Issue: ΣΧΟΛΗ 10.2 (2016) 583–591
Keywords: New Testament, textual criticism, Byzantine type, Alexandrian type, thoroughgoing eclecticism, Eucharist, early church history.
Abstract. Available manuscripts of Paul’s First Epistle to the Corinthians have a variant reading of Jesus’ words at the Last Supper in 11:24. The longer reading contains “take, eat” while the shorter reading does not. The two readings have a noticeable difference in meaning. The longer one highlights the individual value of the Eucharist; the shorter version, however, favors its institutional significance. The existence of both readings can be interpreted as a witness to an ideological dynamics in the early church. Depending on which of the two readings is considered prior, the church history would be seen either as an increase of clerical authority, or as an increase of value of the individual.

Dmitry Kurdybaylo and Ivan Gerasimov
Saint-Petersburg State University, Russian Christian Academy for Humanities, St Petersburg, Russia, theoreo@yandex.ru; teran48@ya.ru
Issue: ΣΧΟΛΗ 10.2 (2016) 592–607
Keywords: symbol, allegory, hermeneutics, Bible exegetics, philosophy of language, semiotics, ancient philosophy, the School of Alexandria, Ante-Nicene theology.
Abstract. The use of term σύμβολον in Clement’s writings is problematic because of differences between common doctrine of symbol and symbolism expressed by Clement almost theoretically, and particular examples of symbolism and allegoric exegesis, where Clement’s wording and underlying conceptions are strongly dependent on the relevant contexts. In order to bring the most instances of σύμβολον in a system we propose some classifications. Firstly, according to their function, we distinguish ‘protective,’ ‘anagogic,’ and ‘manifestative’ symbols; secondly, according to the contexts in which they predominantly appear, such as the Pythagorean tradition, Greek Mysteries, Egyptian religion and hieroglyphic script, and extracts from the Greek grammarians; finally, in the context of Biblical exegesis, where one can distinguish instances of typology, morally instructive allegory and symbolism per se. In the latter case the nature of symbol is constituted by Divine Logos who “signifies the invisible link between earth and heaven.” Such a reading clarifies the ontological importance of symbolism for Clement’s metaphysics and philosophy, and helps to explain some difficulties in Clement’s writings actual for Western theology.

Sergey Shevtsov
I. I. Mechnikov Odessa National University
Language: Russian
Issue: ΣΧΟΛΗ 10.2 (2016) 608–625
Keywords: law, person, Orthodoxy, The Kingdom Of God, feeling of law, power, intuition, experience, system, Sophia.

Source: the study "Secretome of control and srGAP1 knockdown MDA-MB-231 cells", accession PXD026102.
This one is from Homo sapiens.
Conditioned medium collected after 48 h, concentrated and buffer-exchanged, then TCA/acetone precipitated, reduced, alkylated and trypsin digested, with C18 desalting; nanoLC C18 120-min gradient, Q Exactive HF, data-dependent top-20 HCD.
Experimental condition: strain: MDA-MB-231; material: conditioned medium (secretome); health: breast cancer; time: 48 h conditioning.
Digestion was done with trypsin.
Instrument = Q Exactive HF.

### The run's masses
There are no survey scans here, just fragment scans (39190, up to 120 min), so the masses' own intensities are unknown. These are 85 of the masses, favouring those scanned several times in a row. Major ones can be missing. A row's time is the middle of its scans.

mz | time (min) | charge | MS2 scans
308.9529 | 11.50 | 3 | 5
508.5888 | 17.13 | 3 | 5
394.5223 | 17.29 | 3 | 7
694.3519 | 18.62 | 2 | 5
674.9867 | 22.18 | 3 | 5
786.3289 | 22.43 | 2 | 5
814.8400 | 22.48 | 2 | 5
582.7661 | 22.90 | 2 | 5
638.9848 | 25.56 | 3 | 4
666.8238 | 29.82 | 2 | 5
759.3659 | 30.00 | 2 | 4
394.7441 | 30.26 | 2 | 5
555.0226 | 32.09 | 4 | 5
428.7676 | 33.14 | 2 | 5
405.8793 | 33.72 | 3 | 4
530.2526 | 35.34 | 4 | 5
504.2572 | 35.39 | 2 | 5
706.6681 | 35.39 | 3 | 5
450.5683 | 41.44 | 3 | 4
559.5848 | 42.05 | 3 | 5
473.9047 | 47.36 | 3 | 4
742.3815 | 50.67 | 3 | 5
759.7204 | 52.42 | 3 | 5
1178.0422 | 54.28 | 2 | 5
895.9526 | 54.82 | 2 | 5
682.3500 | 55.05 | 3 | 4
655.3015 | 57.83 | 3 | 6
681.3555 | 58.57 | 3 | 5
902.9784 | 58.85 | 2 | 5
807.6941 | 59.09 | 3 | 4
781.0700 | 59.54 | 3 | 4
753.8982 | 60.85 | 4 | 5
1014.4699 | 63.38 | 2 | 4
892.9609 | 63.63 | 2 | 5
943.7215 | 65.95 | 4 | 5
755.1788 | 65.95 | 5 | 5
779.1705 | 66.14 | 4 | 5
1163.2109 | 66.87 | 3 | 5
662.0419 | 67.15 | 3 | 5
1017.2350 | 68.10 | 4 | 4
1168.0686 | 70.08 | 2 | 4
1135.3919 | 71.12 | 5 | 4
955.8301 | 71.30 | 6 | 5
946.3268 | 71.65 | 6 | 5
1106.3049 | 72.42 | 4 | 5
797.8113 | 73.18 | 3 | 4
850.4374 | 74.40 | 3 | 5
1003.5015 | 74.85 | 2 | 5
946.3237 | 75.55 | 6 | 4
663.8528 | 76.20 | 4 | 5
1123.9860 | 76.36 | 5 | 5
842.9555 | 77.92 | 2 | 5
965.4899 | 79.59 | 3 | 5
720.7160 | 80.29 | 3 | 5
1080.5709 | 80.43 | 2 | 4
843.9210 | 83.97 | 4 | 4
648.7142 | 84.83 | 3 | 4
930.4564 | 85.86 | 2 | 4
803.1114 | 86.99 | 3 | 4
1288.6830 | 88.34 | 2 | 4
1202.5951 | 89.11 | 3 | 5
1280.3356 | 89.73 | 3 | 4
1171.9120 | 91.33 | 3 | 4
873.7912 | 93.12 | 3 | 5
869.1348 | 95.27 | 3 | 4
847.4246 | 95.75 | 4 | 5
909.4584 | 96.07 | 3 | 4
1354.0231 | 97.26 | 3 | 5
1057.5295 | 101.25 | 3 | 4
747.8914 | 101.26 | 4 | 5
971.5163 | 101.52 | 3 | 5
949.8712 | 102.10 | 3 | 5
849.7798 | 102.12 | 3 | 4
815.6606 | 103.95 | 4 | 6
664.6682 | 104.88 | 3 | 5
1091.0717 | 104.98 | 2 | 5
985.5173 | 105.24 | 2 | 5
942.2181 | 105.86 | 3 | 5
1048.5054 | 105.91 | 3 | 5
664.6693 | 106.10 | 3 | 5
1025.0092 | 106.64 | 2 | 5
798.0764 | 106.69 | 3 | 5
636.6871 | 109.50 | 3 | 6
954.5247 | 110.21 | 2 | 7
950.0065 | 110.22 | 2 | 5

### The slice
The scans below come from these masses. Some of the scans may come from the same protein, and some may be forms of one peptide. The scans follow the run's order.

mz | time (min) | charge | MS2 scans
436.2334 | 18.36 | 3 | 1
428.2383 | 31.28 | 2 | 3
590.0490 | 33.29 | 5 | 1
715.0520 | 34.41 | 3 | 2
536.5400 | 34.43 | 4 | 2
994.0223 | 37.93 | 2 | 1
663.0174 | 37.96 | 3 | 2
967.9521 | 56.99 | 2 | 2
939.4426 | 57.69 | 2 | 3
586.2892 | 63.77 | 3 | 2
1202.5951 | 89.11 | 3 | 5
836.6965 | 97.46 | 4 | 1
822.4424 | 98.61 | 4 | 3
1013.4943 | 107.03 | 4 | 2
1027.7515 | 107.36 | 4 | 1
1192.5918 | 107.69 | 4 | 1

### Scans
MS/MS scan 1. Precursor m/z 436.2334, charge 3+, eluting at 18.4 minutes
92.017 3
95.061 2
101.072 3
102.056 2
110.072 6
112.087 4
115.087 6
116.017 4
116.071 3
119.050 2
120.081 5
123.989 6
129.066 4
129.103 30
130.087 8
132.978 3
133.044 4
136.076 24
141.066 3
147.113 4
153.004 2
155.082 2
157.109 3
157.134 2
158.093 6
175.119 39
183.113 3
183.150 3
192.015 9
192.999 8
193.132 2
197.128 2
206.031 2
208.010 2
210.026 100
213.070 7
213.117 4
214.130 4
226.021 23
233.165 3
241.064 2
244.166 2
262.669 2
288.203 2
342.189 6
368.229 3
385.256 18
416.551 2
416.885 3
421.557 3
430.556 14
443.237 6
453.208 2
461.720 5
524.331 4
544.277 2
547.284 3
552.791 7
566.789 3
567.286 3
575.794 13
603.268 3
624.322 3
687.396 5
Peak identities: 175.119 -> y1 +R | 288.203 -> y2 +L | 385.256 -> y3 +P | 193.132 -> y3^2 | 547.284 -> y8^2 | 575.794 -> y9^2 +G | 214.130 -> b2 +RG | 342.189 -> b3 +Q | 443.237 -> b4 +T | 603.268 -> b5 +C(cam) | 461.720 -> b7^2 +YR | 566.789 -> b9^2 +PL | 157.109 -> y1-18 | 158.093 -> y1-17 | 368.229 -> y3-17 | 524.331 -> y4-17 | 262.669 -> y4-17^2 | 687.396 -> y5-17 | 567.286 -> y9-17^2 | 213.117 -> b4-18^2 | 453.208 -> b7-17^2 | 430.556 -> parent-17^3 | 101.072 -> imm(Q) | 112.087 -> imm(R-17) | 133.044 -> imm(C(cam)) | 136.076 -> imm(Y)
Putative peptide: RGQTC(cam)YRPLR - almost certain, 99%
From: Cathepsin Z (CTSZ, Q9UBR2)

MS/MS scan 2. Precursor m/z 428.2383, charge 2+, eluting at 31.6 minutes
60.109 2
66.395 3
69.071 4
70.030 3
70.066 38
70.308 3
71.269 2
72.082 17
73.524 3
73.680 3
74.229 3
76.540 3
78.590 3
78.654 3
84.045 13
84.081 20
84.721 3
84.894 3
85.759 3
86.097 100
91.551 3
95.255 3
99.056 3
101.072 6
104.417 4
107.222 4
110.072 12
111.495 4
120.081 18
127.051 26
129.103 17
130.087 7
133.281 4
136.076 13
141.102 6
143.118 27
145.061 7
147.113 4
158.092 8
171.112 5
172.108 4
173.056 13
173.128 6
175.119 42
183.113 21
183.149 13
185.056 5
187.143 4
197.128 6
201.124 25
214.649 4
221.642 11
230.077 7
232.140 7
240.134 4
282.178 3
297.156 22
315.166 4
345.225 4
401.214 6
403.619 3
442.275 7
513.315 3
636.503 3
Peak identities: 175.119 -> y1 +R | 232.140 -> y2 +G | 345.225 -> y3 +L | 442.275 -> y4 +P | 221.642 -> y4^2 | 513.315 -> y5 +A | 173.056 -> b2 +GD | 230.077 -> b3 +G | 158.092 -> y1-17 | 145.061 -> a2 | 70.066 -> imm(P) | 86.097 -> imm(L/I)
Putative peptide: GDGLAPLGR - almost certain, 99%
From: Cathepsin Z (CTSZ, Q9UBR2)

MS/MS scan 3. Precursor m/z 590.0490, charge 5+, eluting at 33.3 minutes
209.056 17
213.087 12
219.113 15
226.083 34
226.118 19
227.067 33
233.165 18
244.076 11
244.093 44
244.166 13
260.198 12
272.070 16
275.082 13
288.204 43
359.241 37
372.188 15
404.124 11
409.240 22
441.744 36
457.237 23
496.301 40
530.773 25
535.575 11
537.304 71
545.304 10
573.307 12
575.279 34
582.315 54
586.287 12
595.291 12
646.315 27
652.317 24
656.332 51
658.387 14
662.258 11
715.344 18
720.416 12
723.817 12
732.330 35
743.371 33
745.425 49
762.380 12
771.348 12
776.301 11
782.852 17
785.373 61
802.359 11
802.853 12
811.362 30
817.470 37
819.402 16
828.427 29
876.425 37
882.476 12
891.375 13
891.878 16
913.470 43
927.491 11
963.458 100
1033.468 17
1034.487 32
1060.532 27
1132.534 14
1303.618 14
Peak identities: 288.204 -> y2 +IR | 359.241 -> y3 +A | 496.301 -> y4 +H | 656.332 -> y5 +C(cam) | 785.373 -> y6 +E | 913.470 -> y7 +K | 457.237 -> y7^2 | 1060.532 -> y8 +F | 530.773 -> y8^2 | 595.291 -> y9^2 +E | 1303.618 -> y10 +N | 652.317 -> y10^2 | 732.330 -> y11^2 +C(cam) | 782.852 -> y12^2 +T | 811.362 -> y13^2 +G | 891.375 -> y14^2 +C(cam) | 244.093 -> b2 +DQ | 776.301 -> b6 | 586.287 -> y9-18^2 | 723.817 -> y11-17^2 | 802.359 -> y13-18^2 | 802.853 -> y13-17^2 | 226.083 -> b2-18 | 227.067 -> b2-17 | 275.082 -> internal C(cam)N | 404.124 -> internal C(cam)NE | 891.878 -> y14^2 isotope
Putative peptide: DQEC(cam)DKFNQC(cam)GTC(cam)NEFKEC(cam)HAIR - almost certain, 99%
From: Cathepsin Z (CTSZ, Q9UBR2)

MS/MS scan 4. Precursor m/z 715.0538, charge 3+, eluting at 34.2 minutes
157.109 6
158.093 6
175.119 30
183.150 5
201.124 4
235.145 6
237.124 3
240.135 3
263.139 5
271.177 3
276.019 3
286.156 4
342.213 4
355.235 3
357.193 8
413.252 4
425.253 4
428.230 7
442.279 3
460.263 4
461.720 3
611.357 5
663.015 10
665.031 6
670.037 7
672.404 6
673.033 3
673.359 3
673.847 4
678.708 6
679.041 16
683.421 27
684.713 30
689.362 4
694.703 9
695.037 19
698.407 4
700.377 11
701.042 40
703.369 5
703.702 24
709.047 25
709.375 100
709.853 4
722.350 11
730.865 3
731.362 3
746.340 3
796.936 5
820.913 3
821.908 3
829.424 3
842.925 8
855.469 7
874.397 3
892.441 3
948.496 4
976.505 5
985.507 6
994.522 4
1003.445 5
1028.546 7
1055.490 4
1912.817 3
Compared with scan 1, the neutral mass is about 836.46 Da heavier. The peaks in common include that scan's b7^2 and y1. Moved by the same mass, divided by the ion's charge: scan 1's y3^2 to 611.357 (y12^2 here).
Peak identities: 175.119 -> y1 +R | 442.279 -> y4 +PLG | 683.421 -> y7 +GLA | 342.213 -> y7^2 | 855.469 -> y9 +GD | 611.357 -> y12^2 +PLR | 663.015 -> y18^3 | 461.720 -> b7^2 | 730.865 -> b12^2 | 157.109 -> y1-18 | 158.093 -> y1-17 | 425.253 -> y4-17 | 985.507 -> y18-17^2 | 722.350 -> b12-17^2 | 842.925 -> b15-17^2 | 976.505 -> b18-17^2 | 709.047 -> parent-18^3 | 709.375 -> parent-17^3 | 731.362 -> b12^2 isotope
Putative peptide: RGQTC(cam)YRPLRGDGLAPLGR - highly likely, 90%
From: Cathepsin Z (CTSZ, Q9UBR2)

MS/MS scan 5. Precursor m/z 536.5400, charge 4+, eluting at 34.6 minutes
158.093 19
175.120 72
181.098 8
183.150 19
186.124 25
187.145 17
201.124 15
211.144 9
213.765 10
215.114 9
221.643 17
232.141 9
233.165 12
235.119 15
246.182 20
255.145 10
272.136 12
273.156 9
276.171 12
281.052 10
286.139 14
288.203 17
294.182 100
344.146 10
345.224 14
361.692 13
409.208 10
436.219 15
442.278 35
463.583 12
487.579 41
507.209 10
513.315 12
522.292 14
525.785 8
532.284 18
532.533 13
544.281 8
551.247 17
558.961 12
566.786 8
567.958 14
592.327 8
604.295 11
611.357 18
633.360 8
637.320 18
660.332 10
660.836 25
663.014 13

Abstract. The article considers the existing issues of Vladimir Solovyov’s law philosophy. The author uses a recent monograph by Y. Pribytkova on the same subject as a starting point. In this monograph its author attempts to show the historical and philosophical aspects of the doctrine of this great Russian philosopher, while her denial of the basic Solovyov’s arguments significantly lessen the value of the overall inference. The present writer suggests an alternative approach: instead of picking out individual points of the doctrine or keeping it as a whole, I prefer to start from the current legal issues and isolate those elements of Vladimir Solovyov’s doctrines that could become the foundation on a modern philosophy of law. The author concludes that such elements are of high importance for both law and the connection between law and personality.

Dmitry Balalykin
The I. M. Sechenov First Moscow State Medical University, Institute of World History, Russia, shok@nmt.msk.ru
Language: Russian
Issue: ΣΧΟΛΗ 10.2 (2016) 626–658
Keywords: Galen, history of medicine, Stoic, empiricist doctors
Abstract. An analysis of the second book of the treatise De placitis Hippocratis et Platonis shows that Galen consistently builds his argument in a polemic with his opponents, empiricist doctors, on the basis of data obtained as a result of systematic anatomical dissections that can be considered the basis of “experiment” in ancient medicine. Galen's unique thinking manifests itself primarily in his synthetic approach to the formation of the theory of medical knowledge: he borrows the techniques necessary for carrying out tasks from different systems of natural philosophy, constantly rechecking their correctness on the help of extensive “experimental” data, such as the results of autopsies as well as anatomical and clinical observations. According to the author, his extensive polemic with the Stoics has an exclusively applied nature, as their philosophical views formed the basis of the empiricist natural philosophy. In the article, I raise the question of the relation between early Stoic ideas about the methods of knowledge with empiricist doctors' medical practice and their views on general pathology.